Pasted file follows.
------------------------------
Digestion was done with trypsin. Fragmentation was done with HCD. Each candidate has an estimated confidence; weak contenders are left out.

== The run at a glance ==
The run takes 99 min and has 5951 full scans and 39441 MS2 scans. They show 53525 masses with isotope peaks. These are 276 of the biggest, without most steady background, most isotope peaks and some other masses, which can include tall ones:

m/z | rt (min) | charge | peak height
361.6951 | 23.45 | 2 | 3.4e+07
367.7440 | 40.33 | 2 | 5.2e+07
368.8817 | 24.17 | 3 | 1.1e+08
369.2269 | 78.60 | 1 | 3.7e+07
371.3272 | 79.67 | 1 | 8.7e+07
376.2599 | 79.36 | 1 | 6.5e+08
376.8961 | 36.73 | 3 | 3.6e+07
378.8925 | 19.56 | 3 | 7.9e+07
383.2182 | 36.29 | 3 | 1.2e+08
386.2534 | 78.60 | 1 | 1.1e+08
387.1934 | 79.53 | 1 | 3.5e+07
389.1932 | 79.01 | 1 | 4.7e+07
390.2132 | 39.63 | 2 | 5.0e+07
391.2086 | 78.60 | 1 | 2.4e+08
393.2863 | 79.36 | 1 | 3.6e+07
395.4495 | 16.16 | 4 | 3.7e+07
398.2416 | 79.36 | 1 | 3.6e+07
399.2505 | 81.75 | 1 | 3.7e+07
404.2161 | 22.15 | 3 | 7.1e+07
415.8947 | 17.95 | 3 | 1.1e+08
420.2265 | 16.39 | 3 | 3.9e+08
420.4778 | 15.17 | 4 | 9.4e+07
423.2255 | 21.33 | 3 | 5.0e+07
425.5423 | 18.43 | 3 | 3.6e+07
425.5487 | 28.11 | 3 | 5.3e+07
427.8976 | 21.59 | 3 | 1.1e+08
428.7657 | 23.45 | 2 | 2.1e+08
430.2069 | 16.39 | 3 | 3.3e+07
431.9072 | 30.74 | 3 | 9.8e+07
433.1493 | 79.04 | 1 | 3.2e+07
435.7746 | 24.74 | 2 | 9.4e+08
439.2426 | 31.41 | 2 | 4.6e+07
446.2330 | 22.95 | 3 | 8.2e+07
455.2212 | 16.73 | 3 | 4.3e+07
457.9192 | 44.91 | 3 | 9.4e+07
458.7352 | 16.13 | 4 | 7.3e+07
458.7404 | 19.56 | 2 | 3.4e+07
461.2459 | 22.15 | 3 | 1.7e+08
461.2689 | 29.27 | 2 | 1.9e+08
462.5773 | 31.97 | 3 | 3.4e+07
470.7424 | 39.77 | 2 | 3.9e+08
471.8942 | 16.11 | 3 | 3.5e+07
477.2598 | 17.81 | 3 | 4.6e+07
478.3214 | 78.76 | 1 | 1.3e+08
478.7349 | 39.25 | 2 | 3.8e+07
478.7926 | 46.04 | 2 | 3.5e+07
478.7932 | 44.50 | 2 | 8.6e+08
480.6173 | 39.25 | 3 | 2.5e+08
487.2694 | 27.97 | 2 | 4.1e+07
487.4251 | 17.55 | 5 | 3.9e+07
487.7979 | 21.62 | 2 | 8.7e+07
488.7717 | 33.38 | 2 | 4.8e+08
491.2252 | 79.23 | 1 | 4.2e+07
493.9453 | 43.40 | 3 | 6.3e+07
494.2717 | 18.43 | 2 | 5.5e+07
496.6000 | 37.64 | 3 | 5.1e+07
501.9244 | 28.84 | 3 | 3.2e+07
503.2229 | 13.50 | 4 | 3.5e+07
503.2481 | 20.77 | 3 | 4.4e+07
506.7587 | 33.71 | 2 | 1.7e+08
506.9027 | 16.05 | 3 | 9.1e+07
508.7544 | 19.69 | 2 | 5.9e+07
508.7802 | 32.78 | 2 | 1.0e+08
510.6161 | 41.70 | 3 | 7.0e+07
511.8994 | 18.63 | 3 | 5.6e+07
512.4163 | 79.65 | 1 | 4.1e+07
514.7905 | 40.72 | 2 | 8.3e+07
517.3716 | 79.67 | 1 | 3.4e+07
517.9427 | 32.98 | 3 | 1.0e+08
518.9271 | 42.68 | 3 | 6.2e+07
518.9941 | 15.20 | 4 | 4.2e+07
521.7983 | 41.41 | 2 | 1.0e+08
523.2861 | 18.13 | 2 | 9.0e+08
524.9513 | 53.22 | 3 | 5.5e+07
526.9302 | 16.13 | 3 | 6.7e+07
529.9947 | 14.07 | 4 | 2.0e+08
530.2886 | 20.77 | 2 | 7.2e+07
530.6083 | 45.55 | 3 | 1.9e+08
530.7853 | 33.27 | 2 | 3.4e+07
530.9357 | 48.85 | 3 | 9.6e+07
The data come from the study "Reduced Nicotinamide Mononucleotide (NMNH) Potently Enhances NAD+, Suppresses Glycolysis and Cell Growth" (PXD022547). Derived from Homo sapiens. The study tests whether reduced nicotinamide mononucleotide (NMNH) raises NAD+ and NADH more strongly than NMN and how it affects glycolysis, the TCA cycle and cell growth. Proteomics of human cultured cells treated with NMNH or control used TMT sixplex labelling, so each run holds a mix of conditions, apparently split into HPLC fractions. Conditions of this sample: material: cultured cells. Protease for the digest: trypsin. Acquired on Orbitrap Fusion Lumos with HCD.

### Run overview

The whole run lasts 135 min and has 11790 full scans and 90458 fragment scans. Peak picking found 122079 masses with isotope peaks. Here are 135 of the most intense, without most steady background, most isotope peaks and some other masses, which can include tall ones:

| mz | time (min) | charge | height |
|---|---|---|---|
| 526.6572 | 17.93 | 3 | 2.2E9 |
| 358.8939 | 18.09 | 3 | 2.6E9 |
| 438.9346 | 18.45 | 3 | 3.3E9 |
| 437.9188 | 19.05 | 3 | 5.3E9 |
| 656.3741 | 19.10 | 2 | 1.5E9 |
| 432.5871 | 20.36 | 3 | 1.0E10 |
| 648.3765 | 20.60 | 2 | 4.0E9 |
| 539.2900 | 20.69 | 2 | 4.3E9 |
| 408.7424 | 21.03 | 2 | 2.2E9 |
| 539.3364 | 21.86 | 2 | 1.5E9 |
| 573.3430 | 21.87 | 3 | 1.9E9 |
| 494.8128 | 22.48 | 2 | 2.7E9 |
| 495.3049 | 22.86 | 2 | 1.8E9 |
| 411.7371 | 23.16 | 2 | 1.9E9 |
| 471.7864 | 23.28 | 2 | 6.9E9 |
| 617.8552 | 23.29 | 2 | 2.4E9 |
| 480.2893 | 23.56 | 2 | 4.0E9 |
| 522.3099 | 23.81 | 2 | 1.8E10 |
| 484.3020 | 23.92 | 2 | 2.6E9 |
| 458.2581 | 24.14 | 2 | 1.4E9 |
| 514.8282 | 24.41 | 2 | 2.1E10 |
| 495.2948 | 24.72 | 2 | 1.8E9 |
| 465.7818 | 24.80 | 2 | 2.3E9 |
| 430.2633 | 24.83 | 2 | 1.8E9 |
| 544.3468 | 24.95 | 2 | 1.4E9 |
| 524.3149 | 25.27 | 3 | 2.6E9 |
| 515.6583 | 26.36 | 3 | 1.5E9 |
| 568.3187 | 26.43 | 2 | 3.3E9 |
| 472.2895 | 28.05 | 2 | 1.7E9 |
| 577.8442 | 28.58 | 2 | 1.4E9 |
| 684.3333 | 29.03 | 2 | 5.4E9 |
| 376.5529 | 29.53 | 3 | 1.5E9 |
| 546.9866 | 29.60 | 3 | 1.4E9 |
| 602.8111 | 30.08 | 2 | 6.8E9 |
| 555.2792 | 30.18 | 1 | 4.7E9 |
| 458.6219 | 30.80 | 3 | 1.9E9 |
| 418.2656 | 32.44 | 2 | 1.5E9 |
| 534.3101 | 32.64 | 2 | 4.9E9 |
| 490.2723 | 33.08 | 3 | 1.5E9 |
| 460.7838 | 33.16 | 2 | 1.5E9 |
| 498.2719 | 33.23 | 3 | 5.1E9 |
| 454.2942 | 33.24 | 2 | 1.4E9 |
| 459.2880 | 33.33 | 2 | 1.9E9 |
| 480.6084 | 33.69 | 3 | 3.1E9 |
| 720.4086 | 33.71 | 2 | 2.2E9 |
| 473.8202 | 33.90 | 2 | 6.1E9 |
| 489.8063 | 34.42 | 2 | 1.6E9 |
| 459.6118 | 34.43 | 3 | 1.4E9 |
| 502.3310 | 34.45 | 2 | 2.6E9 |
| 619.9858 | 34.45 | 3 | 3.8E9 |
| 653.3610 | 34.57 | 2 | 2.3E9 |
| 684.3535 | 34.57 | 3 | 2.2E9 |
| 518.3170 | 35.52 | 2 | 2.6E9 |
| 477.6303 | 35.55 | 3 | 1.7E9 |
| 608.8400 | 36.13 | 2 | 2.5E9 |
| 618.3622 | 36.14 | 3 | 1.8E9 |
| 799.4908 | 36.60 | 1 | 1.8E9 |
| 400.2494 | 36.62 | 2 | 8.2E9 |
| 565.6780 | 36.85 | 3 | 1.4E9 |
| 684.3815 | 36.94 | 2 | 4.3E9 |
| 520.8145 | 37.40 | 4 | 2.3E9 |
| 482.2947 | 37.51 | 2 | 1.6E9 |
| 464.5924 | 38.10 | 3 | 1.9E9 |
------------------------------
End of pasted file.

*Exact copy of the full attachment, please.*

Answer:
Digestion was done with trypsin. Fragmentation was done with HCD. Each candidate has an estimated confidence; weak contenders are left out.

== The run at a glance ==
The run takes 99 min and has 5951 full scans and 39441 MS2 scans. They show 53525 masses with isotope peaks. These are 276 of the biggest, without most steady background, most isotope peaks and some other masses, which can include tall ones:

m/z | rt (min) | charge | peak height
361.6951 | 23.45 | 2 | 3.4e+07
367.7440 | 40.33 | 2 | 5.2e+07
368.8817 | 24.17 | 3 | 1.1e+08
369.2269 | 78.60 | 1 | 3.7e+07
371.3272 | 79.67 | 1 | 8.7e+07
376.2599 | 79.36 | 1 | 6.5e+08
376.8961 | 36.73 | 3 | 3.6e+07
378.8925 | 19.56 | 3 | 7.9e+07
383.2182 | 36.29 | 3 | 1.2e+08
386.2534 | 78.60 | 1 | 1.1e+08
387.1934 | 79.53 | 1 | 3.5e+07
389.1932 | 79.01 | 1 | 4.7e+07
390.2132 | 39.63 | 2 | 5.0e+07
391.2086 | 78.60 | 1 | 2.4e+08
393.2863 | 79.36 | 1 | 3.6e+07
395.4495 | 16.16 | 4 | 3.7e+07
398.2416 | 79.36 | 1 | 3.6e+07
399.2505 | 81.75 | 1 | 3.7e+07
404.2161 | 22.15 | 3 | 7.1e+07
415.8947 | 17.95 | 3 | 1.1e+08
420.2265 | 16.39 | 3 | 3.9e+08
420.4778 | 15.17 | 4 | 9.4e+07
423.2255 | 21.33 | 3 | 5.0e+07
425.5423 | 18.43 | 3 | 3.6e+07
425.5487 | 28.11 | 3 | 5.3e+07
427.8976 | 21.59 | 3 | 1.1e+08
428.7657 | 23.45 | 2 | 2.1e+08
430.2069 | 16.39 | 3 | 3.3e+07
431.9072 | 30.74 | 3 | 9.8e+07
433.1493 | 79.04 | 1 | 3.2e+07
435.7746 | 24.74 | 2 | 9.4e+08
439.2426 | 31.41 | 2 | 4.6e+07
446.2330 | 22.95 | 3 | 8.2e+07
455.2212 | 16.73 | 3 | 4.3e+07
457.9192 | 44.91 | 3 | 9.4e+07
458.7352 | 16.13 | 4 | 7.3e+07
458.7404 | 19.56 | 2 | 3.4e+07
461.2459 | 22.15 | 3 | 1.7e+08
461.2689 | 29.27 | 2 | 1.9e+08
462.5773 | 31.97 | 3 | 3.4e+07
470.7424 | 39.77 | 2 | 3.9e+08
471.8942 | 16.11 | 3 | 3.5e+07
477.2598 | 17.81 | 3 | 4.6e+07
478.3214 | 78.76 | 1 | 1.3e+08
478.7349 | 39.25 | 2 | 3.8e+07
478.7926 | 46.04 | 2 | 3.5e+07
478.7932 | 44.50 | 2 | 8.6e+08
480.6173 | 39.25 | 3 | 2.5e+08
487.2694 | 27.97 | 2 | 4.1e+07
487.4251 | 17.55 | 5 | 3.9e+07
487.7979 | 21.62 | 2 | 8.7e+07
488.7717 | 33.38 | 2 | 4.8e+08
491.2252 | 79.23 | 1 | 4.2e+07
493.9453 | 43.40 | 3 | 6.3e+07
494.2717 | 18.43 | 2 | 5.5e+07
496.6000 | 37.64 | 3 | 5.1e+07
501.9244 | 28.84 | 3 | 3.2e+07
503.2229 | 13.50 | 4 | 3.5e+07
503.2481 | 20.77 | 3 | 4.4e+07
506.7587 | 33.71 | 2 | 1.7e+08
506.9027 | 16.05 | 3 | 9.1e+07
508.7544 | 19.69 | 2 | 5.9e+07
508.7802 | 32.78 | 2 | 1.0e+08
510.6161 | 41.70 | 3 | 7.0e+07
511.8994 | 18.63 | 3 | 5.6e+07
512.4163 | 79.65 | 1 | 4.1e+07
514.7905 | 40.72 | 2 | 8.3e+07
517.3716 | 79.67 | 1 | 3.4e+07
517.9427 | 32.98 | 3 | 1.0e+08
518.9271 | 42.68 | 3 | 6.2e+07
518.9941 | 15.20 | 4 | 4.2e+07
521.7983 | 41.41 | 2 | 1.0e+08
523.2861 | 18.13 | 2 | 9.0e+08
524.9513 | 53.22 | 3 | 5.5e+07
526.9302 | 16.13 | 3 | 6.7e+07
529.9947 | 14.07 | 4 | 2.0e+08
530.2886 | 20.77 | 2 | 7.2e+07
530.6083 | 45.55 | 3 | 1.9e+08
530.7853 | 33.27 | 2 | 3.4e+07
530.9357 | 48.85 | 3 | 9.6e+07
The data come from the study "Reduced Nicotinamide Mononucleotide (NMNH) Potently Enhances NAD+, Suppresses Glycolysis and Cell Growth" (PXD022547). Derived from Homo sapiens. The study tests whether reduced nicotinamide mononucleotide (NMNH) raises NAD+ and NADH more strongly than NMN and how it affects glycolysis, the TCA cycle and cell growth. Proteomics of human cultured cells treated with NMNH or control used TMT sixplex labelling, so each run holds a mix of conditions, apparently split into HPLC fractions. Conditions of this sample: material: cultured cells. Protease for the digest: trypsin. Acquired on Orbitrap Fusion Lumos with HCD.

### Run overview

The whole run lasts 135 min and has 11790 full scans and 90458 fragment scans. Peak picking found 122079 masses with isotope peaks. Here are 135 of the most intense, without most steady background, most isotope peaks and some other masses, which can include tall ones:

| mz | time (min) | charge | height |
|---|---|---|---|
| 526.6572 | 17.93 | 3 | 2.2E9 |
| 358.8939 | 18.09 | 3 | 2.6E9 |
| 438.9346 | 18.45 | 3 | 3.3E9 |
| 437.9188 | 19.05 | 3 | 5.3E9 |
| 656.3741 | 19.10 | 2 | 1.5E9 |
| 432.5871 | 20.36 | 3 | 1.0E10 |
| 648.3765 | 20.60 | 2 | 4.0E9 |
| 539.2900 | 20.69 | 2 | 4.3E9 |
| 408.7424 | 21.03 | 2 | 2.2E9 |
| 539.3364 | 21.86 | 2 | 1.5E9 |
| 573.3430 | 21.87 | 3 | 1.9E9 |
| 494.8128 | 22.48 | 2 | 2.7E9 |
| 495.3049 | 22.86 | 2 | 1.8E9 |
| 411.7371 | 23.16 | 2 | 1.9E9 |
| 471.7864 | 23.28 | 2 | 6.9E9 |
| 617.8552 | 23.29 | 2 | 2.4E9 |
| 480.2893 | 23.56 | 2 | 4.0E9 |
| 522.3099 | 23.81 | 2 | 1.8E10 |
| 484.3020 | 23.92 | 2 | 2.6E9 |
| 458.2581 | 24.14 | 2 | 1.4E9 |
| 514.8282 | 24.41 | 2 | 2.1E10 |
| 495.2948 | 24.72 | 2 | 1.8E9 |
| 465.7818 | 24.80 | 2 | 2.3E9 |
| 430.2633 | 24.83 | 2 | 1.8E9 |
| 544.3468 | 24.95 | 2 | 1.4E9 |
| 524.3149 | 25.27 | 3 | 2.6E9 |
| 515.6583 | 26.36 | 3 | 1.5E9 |
| 568.3187 | 26.43 | 2 | 3.3E9 |
| 472.2895 | 28.05 | 2 | 1.7E9 |
| 577.8442 | 28.58 | 2 | 1.4E9 |
| 684.3333 | 29.03 | 2 | 5.4E9 |
| 376.5529 | 29.53 | 3 | 1.5E9 |
| 546.9866 | 29.60 | 3 | 1.4E9 |
| 602.8111 | 30.08 | 2 | 6.8E9 |
| 555.2792 | 30.18 | 1 | 4.7E9 |
| 458.6219 | 30.80 | 3 | 1.9E9 |
| 418.2656 | 32.44 | 2 | 1.5E9 |
| 534.3101 | 32.64 | 2 | 4.9E9 |
| 490.2723 | 33.08 | 3 | 1.5E9 |
| 460.7838 | 33.16 | 2 | 1.5E9 |
| 498.2719 | 33.23 | 3 | 5.1E9 |
| 454.2942 | 33.24 | 2 | 1.4E9 |
| 459.2880 | 33.33 | 2 | 1.9E9 |
| 480.6084 | 33.69 | 3 | 3.1E9 |
| 720.4086 | 33.71 | 2 | 2.2E9 |
| 473.8202 | 33.90 | 2 | 6.1E9 |
| 489.8063 | 34.42 | 2 | 1.6E9 |
| 459.6118 | 34.43 | 3 | 1.4E9 |
| 502.3310 | 34.45 | 2 | 2.6E9 |
| 619.9858 | 34.45 | 3 | 3.8E9 |
| 653.3610 | 34.57 | 2 | 2.3E9 |
| 684.3535 | 34.57 | 3 | 2.2E9 |
| 518.3170 | 35.52 | 2 | 2.6E9 |
| 477.6303 | 35.55 | 3 | 1.7E9 |
| 608.8400 | 36.13 | 2 | 2.5E9 |
| 618.3622 | 36.14 | 3 | 1.8E9 |
| 799.4908 | 36.60 | 1 | 1.8E9 |
| 400.2494 | 36.62 | 2 | 8.2E9 |
| 565.6780 | 36.85 | 3 | 1.4E9 |
| 684.3815 | 36.94 | 2 | 4.3E9 |
| 520.8145 | 37.40 | 4 | 2.3E9 |
| 482.2947 | 37.51 | 2 | 1.6E9 |
| 464.5924 | 38.10 | 3 | 1.9E9 |